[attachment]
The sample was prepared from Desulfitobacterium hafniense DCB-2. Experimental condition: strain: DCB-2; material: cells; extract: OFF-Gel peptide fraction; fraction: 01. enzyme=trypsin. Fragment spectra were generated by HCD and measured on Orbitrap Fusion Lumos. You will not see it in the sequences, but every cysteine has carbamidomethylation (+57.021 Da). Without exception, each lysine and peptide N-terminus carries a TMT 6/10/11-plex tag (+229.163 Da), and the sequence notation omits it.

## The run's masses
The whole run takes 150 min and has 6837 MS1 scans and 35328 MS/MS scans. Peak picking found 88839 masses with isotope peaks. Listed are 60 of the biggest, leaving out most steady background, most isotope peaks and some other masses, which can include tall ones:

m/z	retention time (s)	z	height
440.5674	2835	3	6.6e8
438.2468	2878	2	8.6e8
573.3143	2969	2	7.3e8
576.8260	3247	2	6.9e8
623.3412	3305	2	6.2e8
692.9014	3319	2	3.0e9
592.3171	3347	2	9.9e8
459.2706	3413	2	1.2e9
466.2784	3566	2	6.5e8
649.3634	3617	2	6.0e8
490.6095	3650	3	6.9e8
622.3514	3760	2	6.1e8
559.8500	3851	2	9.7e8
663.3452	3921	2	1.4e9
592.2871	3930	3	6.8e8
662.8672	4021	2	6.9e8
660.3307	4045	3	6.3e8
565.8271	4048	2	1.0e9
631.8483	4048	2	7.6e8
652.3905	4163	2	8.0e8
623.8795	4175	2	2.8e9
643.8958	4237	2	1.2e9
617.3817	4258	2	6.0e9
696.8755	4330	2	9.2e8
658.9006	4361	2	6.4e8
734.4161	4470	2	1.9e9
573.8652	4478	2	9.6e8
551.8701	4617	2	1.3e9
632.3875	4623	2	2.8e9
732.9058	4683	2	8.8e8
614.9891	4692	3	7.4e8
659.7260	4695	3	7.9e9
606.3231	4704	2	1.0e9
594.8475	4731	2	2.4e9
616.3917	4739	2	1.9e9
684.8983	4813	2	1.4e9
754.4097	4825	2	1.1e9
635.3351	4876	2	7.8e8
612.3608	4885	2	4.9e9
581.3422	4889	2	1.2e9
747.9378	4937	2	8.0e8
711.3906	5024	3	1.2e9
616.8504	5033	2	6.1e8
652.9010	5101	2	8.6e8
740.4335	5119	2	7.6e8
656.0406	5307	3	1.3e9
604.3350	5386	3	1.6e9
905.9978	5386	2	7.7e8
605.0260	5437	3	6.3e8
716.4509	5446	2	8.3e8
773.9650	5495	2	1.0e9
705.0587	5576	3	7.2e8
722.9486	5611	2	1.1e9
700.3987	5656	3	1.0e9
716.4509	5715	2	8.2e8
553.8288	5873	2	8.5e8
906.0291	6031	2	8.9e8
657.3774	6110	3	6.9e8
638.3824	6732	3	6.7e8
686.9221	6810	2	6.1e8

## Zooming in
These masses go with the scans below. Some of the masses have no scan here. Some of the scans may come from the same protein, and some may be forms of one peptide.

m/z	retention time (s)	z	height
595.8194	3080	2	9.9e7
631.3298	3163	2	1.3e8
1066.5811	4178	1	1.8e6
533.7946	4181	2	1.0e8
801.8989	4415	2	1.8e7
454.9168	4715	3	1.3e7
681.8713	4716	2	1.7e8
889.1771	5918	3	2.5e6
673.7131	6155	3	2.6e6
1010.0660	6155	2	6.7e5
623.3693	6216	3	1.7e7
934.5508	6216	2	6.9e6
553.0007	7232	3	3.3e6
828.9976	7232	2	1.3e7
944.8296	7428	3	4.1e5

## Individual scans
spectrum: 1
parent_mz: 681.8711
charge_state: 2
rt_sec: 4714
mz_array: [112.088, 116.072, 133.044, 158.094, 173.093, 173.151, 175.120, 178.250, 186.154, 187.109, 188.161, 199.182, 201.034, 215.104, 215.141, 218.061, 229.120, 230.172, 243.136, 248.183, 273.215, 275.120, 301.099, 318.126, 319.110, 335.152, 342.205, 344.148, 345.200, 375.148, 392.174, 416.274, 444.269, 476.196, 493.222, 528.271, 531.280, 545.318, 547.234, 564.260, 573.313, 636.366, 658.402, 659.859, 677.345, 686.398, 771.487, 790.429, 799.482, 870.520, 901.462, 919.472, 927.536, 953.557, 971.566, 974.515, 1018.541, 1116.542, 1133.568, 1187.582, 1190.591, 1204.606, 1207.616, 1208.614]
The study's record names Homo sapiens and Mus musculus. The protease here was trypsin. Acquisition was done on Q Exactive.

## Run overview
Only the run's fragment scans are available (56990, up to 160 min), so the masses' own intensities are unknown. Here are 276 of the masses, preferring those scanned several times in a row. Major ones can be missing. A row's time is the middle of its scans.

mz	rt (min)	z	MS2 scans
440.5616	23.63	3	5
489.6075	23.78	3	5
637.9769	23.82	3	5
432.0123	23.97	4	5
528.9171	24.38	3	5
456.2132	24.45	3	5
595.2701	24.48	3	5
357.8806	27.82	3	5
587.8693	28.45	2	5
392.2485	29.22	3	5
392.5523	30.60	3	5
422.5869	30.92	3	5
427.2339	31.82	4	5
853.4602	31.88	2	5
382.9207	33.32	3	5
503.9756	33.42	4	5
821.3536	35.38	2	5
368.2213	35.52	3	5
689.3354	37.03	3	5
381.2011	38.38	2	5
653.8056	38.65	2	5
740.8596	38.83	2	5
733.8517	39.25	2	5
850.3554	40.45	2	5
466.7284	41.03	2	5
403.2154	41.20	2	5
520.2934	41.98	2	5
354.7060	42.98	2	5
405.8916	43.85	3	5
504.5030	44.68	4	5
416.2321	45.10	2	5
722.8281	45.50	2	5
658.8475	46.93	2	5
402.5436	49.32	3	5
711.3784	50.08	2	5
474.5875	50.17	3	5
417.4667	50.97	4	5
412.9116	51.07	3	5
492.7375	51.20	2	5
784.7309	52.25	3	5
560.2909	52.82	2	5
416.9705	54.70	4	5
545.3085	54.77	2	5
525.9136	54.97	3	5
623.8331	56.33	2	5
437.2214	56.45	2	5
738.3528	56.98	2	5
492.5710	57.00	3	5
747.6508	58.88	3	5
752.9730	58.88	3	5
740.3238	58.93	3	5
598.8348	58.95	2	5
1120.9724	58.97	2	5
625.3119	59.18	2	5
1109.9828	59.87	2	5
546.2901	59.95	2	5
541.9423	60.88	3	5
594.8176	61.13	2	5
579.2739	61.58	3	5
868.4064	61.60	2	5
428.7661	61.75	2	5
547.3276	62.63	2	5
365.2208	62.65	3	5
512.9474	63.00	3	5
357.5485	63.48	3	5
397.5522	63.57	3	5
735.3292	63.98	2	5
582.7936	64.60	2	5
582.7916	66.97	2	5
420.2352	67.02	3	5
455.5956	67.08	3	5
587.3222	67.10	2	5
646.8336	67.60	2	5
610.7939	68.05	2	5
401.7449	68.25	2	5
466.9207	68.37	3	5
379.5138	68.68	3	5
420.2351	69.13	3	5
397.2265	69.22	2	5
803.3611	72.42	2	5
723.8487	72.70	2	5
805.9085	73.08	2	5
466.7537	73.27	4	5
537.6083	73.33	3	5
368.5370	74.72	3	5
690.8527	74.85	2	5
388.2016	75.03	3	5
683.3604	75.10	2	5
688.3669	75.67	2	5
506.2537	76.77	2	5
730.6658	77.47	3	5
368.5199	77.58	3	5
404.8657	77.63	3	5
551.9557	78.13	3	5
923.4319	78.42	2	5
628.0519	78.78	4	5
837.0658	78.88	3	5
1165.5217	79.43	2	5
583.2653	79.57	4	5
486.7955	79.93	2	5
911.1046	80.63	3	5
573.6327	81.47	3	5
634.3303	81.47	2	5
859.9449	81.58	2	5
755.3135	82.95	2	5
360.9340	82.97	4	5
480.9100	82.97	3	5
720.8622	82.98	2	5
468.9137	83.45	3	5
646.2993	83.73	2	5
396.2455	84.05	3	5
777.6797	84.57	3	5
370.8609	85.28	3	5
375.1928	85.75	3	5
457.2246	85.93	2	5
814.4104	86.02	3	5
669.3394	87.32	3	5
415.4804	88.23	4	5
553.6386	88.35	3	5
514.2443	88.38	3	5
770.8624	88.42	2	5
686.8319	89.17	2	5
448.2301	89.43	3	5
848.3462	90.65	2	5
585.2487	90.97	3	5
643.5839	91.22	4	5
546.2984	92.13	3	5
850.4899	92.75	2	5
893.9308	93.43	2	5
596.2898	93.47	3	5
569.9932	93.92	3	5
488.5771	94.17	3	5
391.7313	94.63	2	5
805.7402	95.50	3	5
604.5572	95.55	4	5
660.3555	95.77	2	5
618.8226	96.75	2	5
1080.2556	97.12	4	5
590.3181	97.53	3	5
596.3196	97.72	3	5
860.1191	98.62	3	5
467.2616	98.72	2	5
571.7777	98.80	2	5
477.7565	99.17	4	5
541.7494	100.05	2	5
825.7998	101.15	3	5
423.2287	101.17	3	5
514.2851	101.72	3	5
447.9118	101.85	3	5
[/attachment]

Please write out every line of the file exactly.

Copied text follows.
The sample was prepared from Desulfitobacterium hafniense DCB-2. Experimental condition: strain: DCB-2; material: cells; extract: OFF-Gel peptide fraction; fraction: 01. enzyme=trypsin. Fragment spectra were generated by HCD and measured on Orbitrap Fusion Lumos. You will not see it in the sequences, but every cysteine has carbamidomethylation (+57.021 Da). Without exception, each lysine and peptide N-terminus carries a TMT 6/10/11-plex tag (+229.163 Da), and the sequence notation omits it.

## The run's masses
The whole run takes 150 min and has 6837 MS1 scans and 35328 MS/MS scans. Peak picking found 88839 masses with isotope peaks. Listed are 60 of the biggest, leaving out most steady background, most isotope peaks and some other masses, which can include tall ones:

m/z	retention time (s)	z	height
440.5674	2835	3	6.6e8
438.2468	2878	2	8.6e8
573.3143	2969	2	7.3e8
576.8260	3247	2	6.9e8
623.3412	3305	2	6.2e8
692.9014	3319	2	3.0e9
592.3171	3347	2	9.9e8
459.2706	3413	2	1.2e9
466.2784	3566	2	6.5e8
649.3634	3617	2	6.0e8
490.6095	3650	3	6.9e8
622.3514	3760	2	6.1e8
559.8500	3851	2	9.7e8
663.3452	3921	2	1.4e9
592.2871	3930	3	6.8e8
662.8672	4021	2	6.9e8
660.3307	4045	3	6.3e8
565.8271	4048	2	1.0e9
631.8483	4048	2	7.6e8
652.3905	4163	2	8.0e8
623.8795	4175	2	2.8e9
643.8958	4237	2	1.2e9
617.3817	4258	2	6.0e9
696.8755	4330	2	9.2e8
658.9006	4361	2	6.4e8
734.4161	4470	2	1.9e9
573.8652	4478	2	9.6e8
551.8701	4617	2	1.3e9
632.3875	4623	2	2.8e9
732.9058	4683	2	8.8e8
614.9891	4692	3	7.4e8
659.7260	4695	3	7.9e9
606.3231	4704	2	1.0e9
594.8475	4731	2	2.4e9
616.3917	4739	2	1.9e9
684.8983	4813	2	1.4e9
754.4097	4825	2	1.1e9
635.3351	4876	2	7.8e8
612.3608	4885	2	4.9e9
581.3422	4889	2	1.2e9
747.9378	4937	2	8.0e8
711.3906	5024	3	1.2e9
616.8504	5033	2	6.1e8
652.9010	5101	2	8.6e8
740.4335	5119	2	7.6e8
656.0406	5307	3	1.3e9
604.3350	5386	3	1.6e9
905.9978	5386	2	7.7e8
605.0260	5437	3	6.3e8
716.4509	5446	2	8.3e8
773.9650	5495	2	1.0e9
705.0587	5576	3	7.2e8
722.9486	5611	2	1.1e9
700.3987	5656	3	1.0e9
716.4509	5715	2	8.2e8
553.8288	5873	2	8.5e8
906.0291	6031	2	8.9e8
657.3774	6110	3	6.9e8
638.3824	6732	3	6.7e8
686.9221	6810	2	6.1e8

## Zooming in
These masses go with the scans below. Some of the masses have no scan here. Some of the scans may come from the same protein, and some may be forms of one peptide.

m/z	retention time (s)	z	height
595.8194	3080	2	9.9e7
631.3298	3163	2	1.3e8
1066.5811	4178	1	1.8e6
533.7946	4181	2	1.0e8
801.8989	4415	2	1.8e7
454.9168	4715	3	1.3e7
681.8713	4716	2	1.7e8
889.1771	5918	3	2.5e6
673.7131	6155	3	2.6e6
1010.0660	6155	2	6.7e5
623.3693	6216	3	1.7e7
934.5508	6216	2	6.9e6
553.0007	7232	3	3.3e6
828.9976	7232	2	1.3e7
944.8296	7428	3	4.1e5

## Individual scans
spectrum: 1
parent_mz: 681.8711
charge_state: 2
rt_sec: 4714
mz_array: [112.088, 116.072, 133.044, 158.094, 173.093, 173.151, 175.120, 178.250, 186.154, 187.109, 188.161, 199.182, 201.034, 215.104, 215.141, 218.061, 229.120, 230.172, 243.136, 248.183, 273.215, 275.120, 301.099, 318.126, 319.110, 335.152, 342.205, 344.148, 345.200, 375.148, 392.174, 416.274, 444.269, 476.196, 493.222, 528.271, 531.280, 545.318, 547.234, 564.260, 573.313, 636.366, 658.402, 659.859, 677.345, 686.398, 771.487, 790.429, 799.482, 870.520, 901.462, 919.472, 927.536, 953.557, 971.566, 974.515, 1018.541, 1116.542, 1133.568, 1187.582, 1190.591, 1204.606, 1207.616, 1208.614]
The study's record names Homo sapiens and Mus musculus. The protease here was trypsin. Acquisition was done on Q Exactive.

## Run overview
Only the run's fragment scans are available (56990, up to 160 min), so the masses' own intensities are unknown. Here are 276 of the masses, preferring those scanned several times in a row. Major ones can be missing. A row's time is the middle of its scans.

mz	rt (min)	z	MS2 scans
440.5616	23.63	3	5
489.6075	23.78	3	5
637.9769	23.82	3	5
432.0123	23.97	4	5
528.9171	24.38	3	5
456.2132	24.45	3	5
595.2701	24.48	3	5
357.8806	27.82	3	5
587.8693	28.45	2	5
392.2485	29.22	3	5
392.5523	30.60	3	5
422.5869	30.92	3	5
427.2339	31.82	4	5
853.4602	31.88	2	5
382.9207	33.32	3	5
503.9756	33.42	4	5
821.3536	35.38	2	5
368.2213	35.52	3	5
689.3354	37.03	3	5
381.2011	38.38	2	5
653.8056	38.65	2	5
740.8596	38.83	2	5
733.8517	39.25	2	5
850.3554	40.45	2	5
466.7284	41.03	2	5
403.2154	41.20	2	5
520.2934	41.98	2	5
354.7060	42.98	2	5
405.8916	43.85	3	5
504.5030	44.68	4	5
416.2321	45.10	2	5
722.8281	45.50	2	5
658.8475	46.93	2	5
402.5436	49.32	3	5
711.3784	50.08	2	5
474.5875	50.17	3	5
417.4667	50.97	4	5
412.9116	51.07	3	5
492.7375	51.20	2	5
784.7309	52.25	3	5
560.2909	52.82	2	5
416.9705	54.70	4	5
545.3085	54.77	2	5
525.9136	54.97	3	5
623.8331	56.33	2	5
437.2214	56.45	2	5
738.3528	56.98	2	5
492.5710	57.00	3	5
747.6508	58.88	3	5
752.9730	58.88	3	5
740.3238	58.93	3	5
598.8348	58.95	2	5
1120.9724	58.97	2	5
625.3119	59.18	2	5
1109.9828	59.87	2	5
546.2901	59.95	2	5
541.9423	60.88	3	5
594.8176	61.13	2	5
579.2739	61.58	3	5
868.4064	61.60	2	5
428.7661	61.75	2	5
547.3276	62.63	2	5
365.2208	62.65	3	5
512.9474	63.00	3	5
357.5485	63.48	3	5
397.5522	63.57	3	5
735.3292	63.98	2	5
582.7936	64.60	2	5
582.7916	66.97	2	5
420.2352	67.02	3	5
455.5956	67.08	3	5
587.3222	67.10	2	5
646.8336	67.60	2	5
610.7939	68.05	2	5
401.7449	68.25	2	5
466.9207	68.37	3	5
379.5138	68.68	3	5
420.2351	69.13	3	5
397.2265	69.22	2	5
803.3611	72.42	2	5
723.8487	72.70	2	5
805.9085	73.08	2	5
466.7537	73.27	4	5
537.6083	73.33	3	5
368.5370	74.72	3	5
690.8527	74.85	2	5
388.2016	75.03	3	5
683.3604	75.10	2	5
688.3669	75.67	2	5
506.2537	76.77	2	5
730.6658	77.47	3	5
368.5199	77.58	3	5
404.8657	77.63	3	5
551.9557	78.13	3	5
923.4319	78.42	2	5
628.0519	78.78	4	5
837.0658	78.88	3	5
1165.5217	79.43	2	5
583.2653	79.57	4	5
486.7955	79.93	2	5
911.1046	80.63	3	5
573.6327	81.47	3	5
634.3303	81.47	2	5
859.9449	81.58	2	5
755.3135	82.95	2	5
360.9340	82.97	4	5
480.9100	82.97	3	5
720.8622	82.98	2	5
468.9137	83.45	3	5
646.2993	83.73	2	5
396.2455	84.05	3	5
777.6797	84.57	3	5
370.8609	85.28	3	5
375.1928	85.75	3	5
457.2246	85.93	2	5
814.4104	86.02	3	5
669.3394	87.32	3	5
415.4804	88.23	4	5
553.6386	88.35	3	5
514.2443	88.38	3	5
770.8624	88.42	2	5
686.8319	89.17	2	5
448.2301	89.43	3	5
848.3462	90.65	2	5
585.2487	90.97	3	5
643.5839	91.22	4	5
546.2984	92.13	3	5
850.4899	92.75	2	5
893.9308	93.43	2	5
596.2898	93.47	3	5
569.9932	93.92	3	5
488.5771	94.17	3	5
391.7313	94.63	2	5
805.7402	95.50	3	5
604.5572	95.55	4	5
660.3555	95.77	2	5
618.8226	96.75	2	5
1080.2556	97.12	4	5
590.3181	97.53	3	5
596.3196	97.72	3	5
860.1191	98.62	3	5
467.2616	98.72	2	5
571.7777	98.80	2	5
477.7565	99.17	4	5
541.7494	100.05	2	5
825.7998	101.15	3	5
423.2287	101.17	3	5
514.2851	101.72	3	5
447.9118	101.85	3	5